A historic tree that once stood at the center of Balboa Park’s International Cottages has been cut down.

I’m sure there must have been a good reason for the tree’s removal. Perhaps it had become unsafe.

According to a bronze plaque, the tree was planted near the center of Balboa Park’s International Cottages in 1932. The tree was dedicated in honor of Arthur E. Vest, Department Commander of the Grand Army of the Republic. That historic plaque is now gone, too.

Perhaps someone reading this knows the complete story. If you do, please leave a comment.

I’ve been told by several people from the cottages that one day, a few months ago, a crew from San Diego Parks and Recreation simply cut the big shady tree down. One person that I spoke to today couldn’t provide a specific reason, but thought the tree’s removal had been carefully considered. I do hope so.

Now the tree and its plaque are gone. Just an image in some old photographs . . . or a slowly fading memory . . .

UPDATE!

I’ve learned that the oak tree had suffered a beetle infestation and was removed to protect other trees in Balboa Park. The historic plaque has been thankfully preserved. Its new home is the headquarters of the Grand Army of the Republic Memorial Museum in Springfield, Illinois.

To learn more about the tree and the life of Arthur E. Vest, please visit this page of the National Woman’s Relief Corps website!

A photo of the old shady tree as it once lived in Balboa Park. It was removed one day and now it's gone.
A photo of the shady tree as it once lived in Balboa Park. It was removed one fateful day and now it’s gone.
Someone stands on the stump of the tree during a lawn program at the International Cottages.
Someone stands on the stump of the tree during a recent lawn program at the International Cottages.
Shortly after the tree was cut down, the plaque still remained.
Shortly after the tree was cut down, the plaque still remained.
Dedicated in Honor of Arthur E. Vest, Department Commander of the Grand Army of the Republic, by the Womans Relief Corps Department of California and Nevada, May 16, 1932.
Dedicated in Honor of Arthur E. Vest, Department Commander of the Grand Army of the Republic, by the Woman’s Relief Corps Department of California and Nevada, May 16, 1932.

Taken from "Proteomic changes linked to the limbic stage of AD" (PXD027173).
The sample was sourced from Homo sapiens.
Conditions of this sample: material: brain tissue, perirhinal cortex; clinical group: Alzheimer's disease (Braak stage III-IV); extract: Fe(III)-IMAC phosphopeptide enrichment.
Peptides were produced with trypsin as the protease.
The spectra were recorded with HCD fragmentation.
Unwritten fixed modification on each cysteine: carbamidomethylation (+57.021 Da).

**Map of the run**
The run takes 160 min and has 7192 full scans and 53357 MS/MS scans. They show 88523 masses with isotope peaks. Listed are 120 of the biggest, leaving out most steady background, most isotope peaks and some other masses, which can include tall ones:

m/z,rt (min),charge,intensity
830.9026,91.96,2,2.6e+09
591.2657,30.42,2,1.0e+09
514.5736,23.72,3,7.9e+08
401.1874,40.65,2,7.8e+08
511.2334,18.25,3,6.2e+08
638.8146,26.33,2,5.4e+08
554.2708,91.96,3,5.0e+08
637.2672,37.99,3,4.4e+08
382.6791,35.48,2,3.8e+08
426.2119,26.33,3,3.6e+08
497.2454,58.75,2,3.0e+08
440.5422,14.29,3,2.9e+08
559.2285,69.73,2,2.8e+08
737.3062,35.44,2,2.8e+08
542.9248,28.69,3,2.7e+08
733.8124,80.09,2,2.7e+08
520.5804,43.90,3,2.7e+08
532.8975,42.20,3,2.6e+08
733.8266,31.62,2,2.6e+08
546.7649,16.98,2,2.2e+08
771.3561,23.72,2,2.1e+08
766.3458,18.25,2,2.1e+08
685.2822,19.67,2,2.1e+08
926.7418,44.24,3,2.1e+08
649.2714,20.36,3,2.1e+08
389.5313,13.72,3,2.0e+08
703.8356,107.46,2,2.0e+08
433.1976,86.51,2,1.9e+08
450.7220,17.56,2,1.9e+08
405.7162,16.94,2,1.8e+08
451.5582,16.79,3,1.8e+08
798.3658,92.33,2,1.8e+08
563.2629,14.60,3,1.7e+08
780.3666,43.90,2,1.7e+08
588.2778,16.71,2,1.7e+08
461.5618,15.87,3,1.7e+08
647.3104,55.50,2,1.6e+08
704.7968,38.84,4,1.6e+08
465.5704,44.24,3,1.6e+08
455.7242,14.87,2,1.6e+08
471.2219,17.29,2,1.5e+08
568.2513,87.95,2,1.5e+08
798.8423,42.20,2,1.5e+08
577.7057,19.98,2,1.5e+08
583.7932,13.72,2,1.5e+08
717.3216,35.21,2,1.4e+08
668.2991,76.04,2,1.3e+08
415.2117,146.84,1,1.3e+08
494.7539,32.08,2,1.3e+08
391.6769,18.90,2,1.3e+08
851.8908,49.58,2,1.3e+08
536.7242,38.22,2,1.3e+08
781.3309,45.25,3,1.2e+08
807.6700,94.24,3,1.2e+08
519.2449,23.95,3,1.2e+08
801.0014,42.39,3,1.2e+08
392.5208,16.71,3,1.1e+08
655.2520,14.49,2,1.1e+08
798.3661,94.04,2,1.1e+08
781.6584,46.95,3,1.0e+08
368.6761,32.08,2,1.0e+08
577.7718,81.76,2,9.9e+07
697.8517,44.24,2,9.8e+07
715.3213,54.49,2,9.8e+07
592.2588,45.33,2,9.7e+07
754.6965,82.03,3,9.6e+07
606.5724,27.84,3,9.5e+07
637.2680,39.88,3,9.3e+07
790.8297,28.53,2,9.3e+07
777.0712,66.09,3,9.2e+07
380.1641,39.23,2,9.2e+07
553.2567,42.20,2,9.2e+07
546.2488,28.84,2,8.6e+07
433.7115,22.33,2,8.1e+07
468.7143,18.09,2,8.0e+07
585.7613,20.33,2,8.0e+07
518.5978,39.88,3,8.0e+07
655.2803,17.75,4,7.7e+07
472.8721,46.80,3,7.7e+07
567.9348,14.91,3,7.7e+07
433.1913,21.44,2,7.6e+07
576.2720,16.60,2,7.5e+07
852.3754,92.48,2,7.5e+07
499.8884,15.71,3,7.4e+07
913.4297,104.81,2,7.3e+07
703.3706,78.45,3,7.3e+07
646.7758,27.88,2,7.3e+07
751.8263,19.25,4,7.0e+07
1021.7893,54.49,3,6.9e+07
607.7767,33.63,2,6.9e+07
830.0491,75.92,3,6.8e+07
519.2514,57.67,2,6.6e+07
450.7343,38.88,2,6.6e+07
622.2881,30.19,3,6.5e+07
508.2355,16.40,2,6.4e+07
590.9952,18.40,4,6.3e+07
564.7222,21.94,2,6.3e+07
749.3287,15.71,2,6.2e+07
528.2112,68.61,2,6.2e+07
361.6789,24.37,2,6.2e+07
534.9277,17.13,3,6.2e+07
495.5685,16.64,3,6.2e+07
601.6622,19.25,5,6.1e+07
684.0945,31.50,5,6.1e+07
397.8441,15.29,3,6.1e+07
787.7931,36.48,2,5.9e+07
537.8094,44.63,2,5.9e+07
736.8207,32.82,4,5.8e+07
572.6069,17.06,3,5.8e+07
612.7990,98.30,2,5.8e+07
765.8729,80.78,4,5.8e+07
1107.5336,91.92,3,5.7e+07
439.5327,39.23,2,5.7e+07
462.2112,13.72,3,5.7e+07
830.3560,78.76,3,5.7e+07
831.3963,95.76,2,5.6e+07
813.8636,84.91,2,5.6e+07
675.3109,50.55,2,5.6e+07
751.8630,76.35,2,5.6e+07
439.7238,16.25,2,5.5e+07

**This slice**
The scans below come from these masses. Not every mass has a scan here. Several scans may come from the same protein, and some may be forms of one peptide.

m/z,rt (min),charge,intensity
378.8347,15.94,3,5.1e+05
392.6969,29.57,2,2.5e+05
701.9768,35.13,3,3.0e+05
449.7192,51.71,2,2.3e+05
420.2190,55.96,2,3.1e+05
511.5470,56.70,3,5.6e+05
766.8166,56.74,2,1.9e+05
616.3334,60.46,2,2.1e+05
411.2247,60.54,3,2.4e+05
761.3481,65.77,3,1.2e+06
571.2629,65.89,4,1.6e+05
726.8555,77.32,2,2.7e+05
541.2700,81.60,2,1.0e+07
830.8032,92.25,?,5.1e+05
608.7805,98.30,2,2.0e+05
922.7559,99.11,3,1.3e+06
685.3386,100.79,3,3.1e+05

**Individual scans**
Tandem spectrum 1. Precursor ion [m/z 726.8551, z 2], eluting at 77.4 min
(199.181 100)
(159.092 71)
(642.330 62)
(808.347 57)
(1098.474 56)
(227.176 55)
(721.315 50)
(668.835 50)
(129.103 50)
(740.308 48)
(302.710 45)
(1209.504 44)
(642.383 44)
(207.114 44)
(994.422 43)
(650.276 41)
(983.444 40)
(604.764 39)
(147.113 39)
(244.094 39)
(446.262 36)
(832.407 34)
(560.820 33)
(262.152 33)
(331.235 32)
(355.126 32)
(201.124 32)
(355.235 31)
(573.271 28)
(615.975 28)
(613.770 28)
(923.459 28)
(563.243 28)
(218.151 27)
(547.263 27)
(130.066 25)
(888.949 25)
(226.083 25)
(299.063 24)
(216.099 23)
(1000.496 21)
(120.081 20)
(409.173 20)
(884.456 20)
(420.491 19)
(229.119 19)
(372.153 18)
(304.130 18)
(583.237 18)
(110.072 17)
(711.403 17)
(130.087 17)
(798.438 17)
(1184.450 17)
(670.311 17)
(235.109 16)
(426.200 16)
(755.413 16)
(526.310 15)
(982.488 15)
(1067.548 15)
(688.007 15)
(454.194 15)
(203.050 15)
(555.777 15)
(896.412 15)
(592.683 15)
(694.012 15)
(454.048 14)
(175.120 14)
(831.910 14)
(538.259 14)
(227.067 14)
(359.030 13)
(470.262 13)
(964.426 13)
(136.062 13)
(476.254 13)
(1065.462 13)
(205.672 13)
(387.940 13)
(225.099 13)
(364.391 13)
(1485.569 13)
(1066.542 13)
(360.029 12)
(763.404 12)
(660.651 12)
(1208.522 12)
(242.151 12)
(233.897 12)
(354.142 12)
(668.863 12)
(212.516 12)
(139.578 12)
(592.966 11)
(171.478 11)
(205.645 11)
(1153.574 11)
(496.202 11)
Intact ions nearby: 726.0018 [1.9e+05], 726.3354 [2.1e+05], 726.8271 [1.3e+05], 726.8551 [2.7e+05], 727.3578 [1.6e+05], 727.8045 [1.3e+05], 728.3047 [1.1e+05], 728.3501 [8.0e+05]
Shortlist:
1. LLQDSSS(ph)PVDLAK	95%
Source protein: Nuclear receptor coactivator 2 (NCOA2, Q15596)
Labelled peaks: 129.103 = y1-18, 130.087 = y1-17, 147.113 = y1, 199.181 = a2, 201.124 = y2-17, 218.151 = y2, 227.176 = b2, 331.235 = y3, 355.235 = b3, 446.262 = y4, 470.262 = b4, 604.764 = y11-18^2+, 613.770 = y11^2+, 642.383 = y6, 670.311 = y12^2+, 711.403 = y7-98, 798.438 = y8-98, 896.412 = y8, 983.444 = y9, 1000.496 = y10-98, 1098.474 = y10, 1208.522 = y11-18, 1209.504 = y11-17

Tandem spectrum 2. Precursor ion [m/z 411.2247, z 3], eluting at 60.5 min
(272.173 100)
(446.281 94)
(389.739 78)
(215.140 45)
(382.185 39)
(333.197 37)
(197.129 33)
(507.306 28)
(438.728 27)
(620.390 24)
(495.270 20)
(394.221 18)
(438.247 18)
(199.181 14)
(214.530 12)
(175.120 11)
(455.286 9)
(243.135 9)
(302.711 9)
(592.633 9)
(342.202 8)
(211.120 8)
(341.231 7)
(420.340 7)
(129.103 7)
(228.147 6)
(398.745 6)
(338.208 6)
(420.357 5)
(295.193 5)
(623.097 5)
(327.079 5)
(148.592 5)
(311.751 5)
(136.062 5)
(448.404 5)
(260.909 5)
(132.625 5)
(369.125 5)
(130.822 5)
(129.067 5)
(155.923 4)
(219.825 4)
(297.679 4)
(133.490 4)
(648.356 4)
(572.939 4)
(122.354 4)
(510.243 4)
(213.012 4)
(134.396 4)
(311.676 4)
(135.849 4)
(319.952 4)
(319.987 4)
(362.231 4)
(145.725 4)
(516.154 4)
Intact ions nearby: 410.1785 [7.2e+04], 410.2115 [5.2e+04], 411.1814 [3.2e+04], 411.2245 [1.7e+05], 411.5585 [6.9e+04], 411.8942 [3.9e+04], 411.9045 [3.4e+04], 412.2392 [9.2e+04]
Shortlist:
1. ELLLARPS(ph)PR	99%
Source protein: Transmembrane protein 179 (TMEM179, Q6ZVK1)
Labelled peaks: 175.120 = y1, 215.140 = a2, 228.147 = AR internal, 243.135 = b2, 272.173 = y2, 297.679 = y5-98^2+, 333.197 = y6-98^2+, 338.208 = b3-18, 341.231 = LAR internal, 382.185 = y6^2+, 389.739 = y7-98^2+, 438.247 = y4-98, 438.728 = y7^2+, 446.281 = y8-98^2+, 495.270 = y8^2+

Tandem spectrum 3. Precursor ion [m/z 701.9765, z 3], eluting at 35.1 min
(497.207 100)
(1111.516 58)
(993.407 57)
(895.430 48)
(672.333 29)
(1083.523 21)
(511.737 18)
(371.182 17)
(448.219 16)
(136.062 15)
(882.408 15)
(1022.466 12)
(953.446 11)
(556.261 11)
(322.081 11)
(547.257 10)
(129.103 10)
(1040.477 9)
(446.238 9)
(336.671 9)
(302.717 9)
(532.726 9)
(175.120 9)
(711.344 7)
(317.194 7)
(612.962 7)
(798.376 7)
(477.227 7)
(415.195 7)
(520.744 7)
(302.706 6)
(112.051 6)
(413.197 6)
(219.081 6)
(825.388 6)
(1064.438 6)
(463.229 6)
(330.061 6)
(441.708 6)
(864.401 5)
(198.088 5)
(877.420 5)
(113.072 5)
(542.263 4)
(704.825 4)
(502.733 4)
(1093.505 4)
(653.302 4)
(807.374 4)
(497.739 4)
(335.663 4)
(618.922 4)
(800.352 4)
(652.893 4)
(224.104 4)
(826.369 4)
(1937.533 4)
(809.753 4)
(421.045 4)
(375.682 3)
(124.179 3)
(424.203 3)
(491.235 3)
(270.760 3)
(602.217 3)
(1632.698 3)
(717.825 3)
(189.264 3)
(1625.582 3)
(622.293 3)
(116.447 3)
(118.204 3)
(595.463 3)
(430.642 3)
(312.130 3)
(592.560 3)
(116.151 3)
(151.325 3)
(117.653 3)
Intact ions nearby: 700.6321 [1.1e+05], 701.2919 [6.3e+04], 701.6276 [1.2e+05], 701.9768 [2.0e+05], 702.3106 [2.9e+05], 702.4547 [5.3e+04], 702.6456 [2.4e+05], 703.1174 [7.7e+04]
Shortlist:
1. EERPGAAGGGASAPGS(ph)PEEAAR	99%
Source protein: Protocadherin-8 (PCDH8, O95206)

And now the plaque is gone, too. A bit of history vanishes.
And now the plaque and its words have been removed, too. A bit of San Diego history is gone.

I live in downtown San Diego. I do my best to keep my eyes wide open as I walk.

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Lone cherry tree has early blossoms!

A small handful of early cherry blossoms have appeared at the Japanese Friendship Garden!
A few early cherry blossoms have appeared at the Japanese Friendship Garden!

NEWS FLASH!

A solitary cherry tree at the Japanese Friendship Garden in Balboa Park has made history! It appears to be the very first in the garden to display blossoms this year!

Many more blossoms in the beautiful grove of Japanese cherry trees should be appearing soon!

This branch of one Japanese cherry tree has a few newly opened blossoms in mid-February.
This branch of one Japanese cherry tree has a few newly opened blossoms in mid-February.
All of the many cherry trees in the Lower Garden seem bare--except one lone tree that I found...
All of the many cherry trees in the Lower Garden seem bare–except one lone tree that I found…
Spring must be coming!
Spring must be coming!

I live in downtown San Diego and love to walk! You can enjoy even more Cool San Diego Sights by following me on Facebook or Twitter!

Passion, life and inspiration in Balboa Park.

Walk around beautiful Balboa Park and you will discover passion, life and inspiration. Everywhere.

Please enjoy some photographs that I took over the weekend.

I live in downtown San Diego and love to walk! You can enjoy even more Cool San Diego Sights by following me on Facebook or Twitter!

Do you like to read original, thought-provoking fiction? To read a few stories about life that I’ve written, click Short Stories by Richard.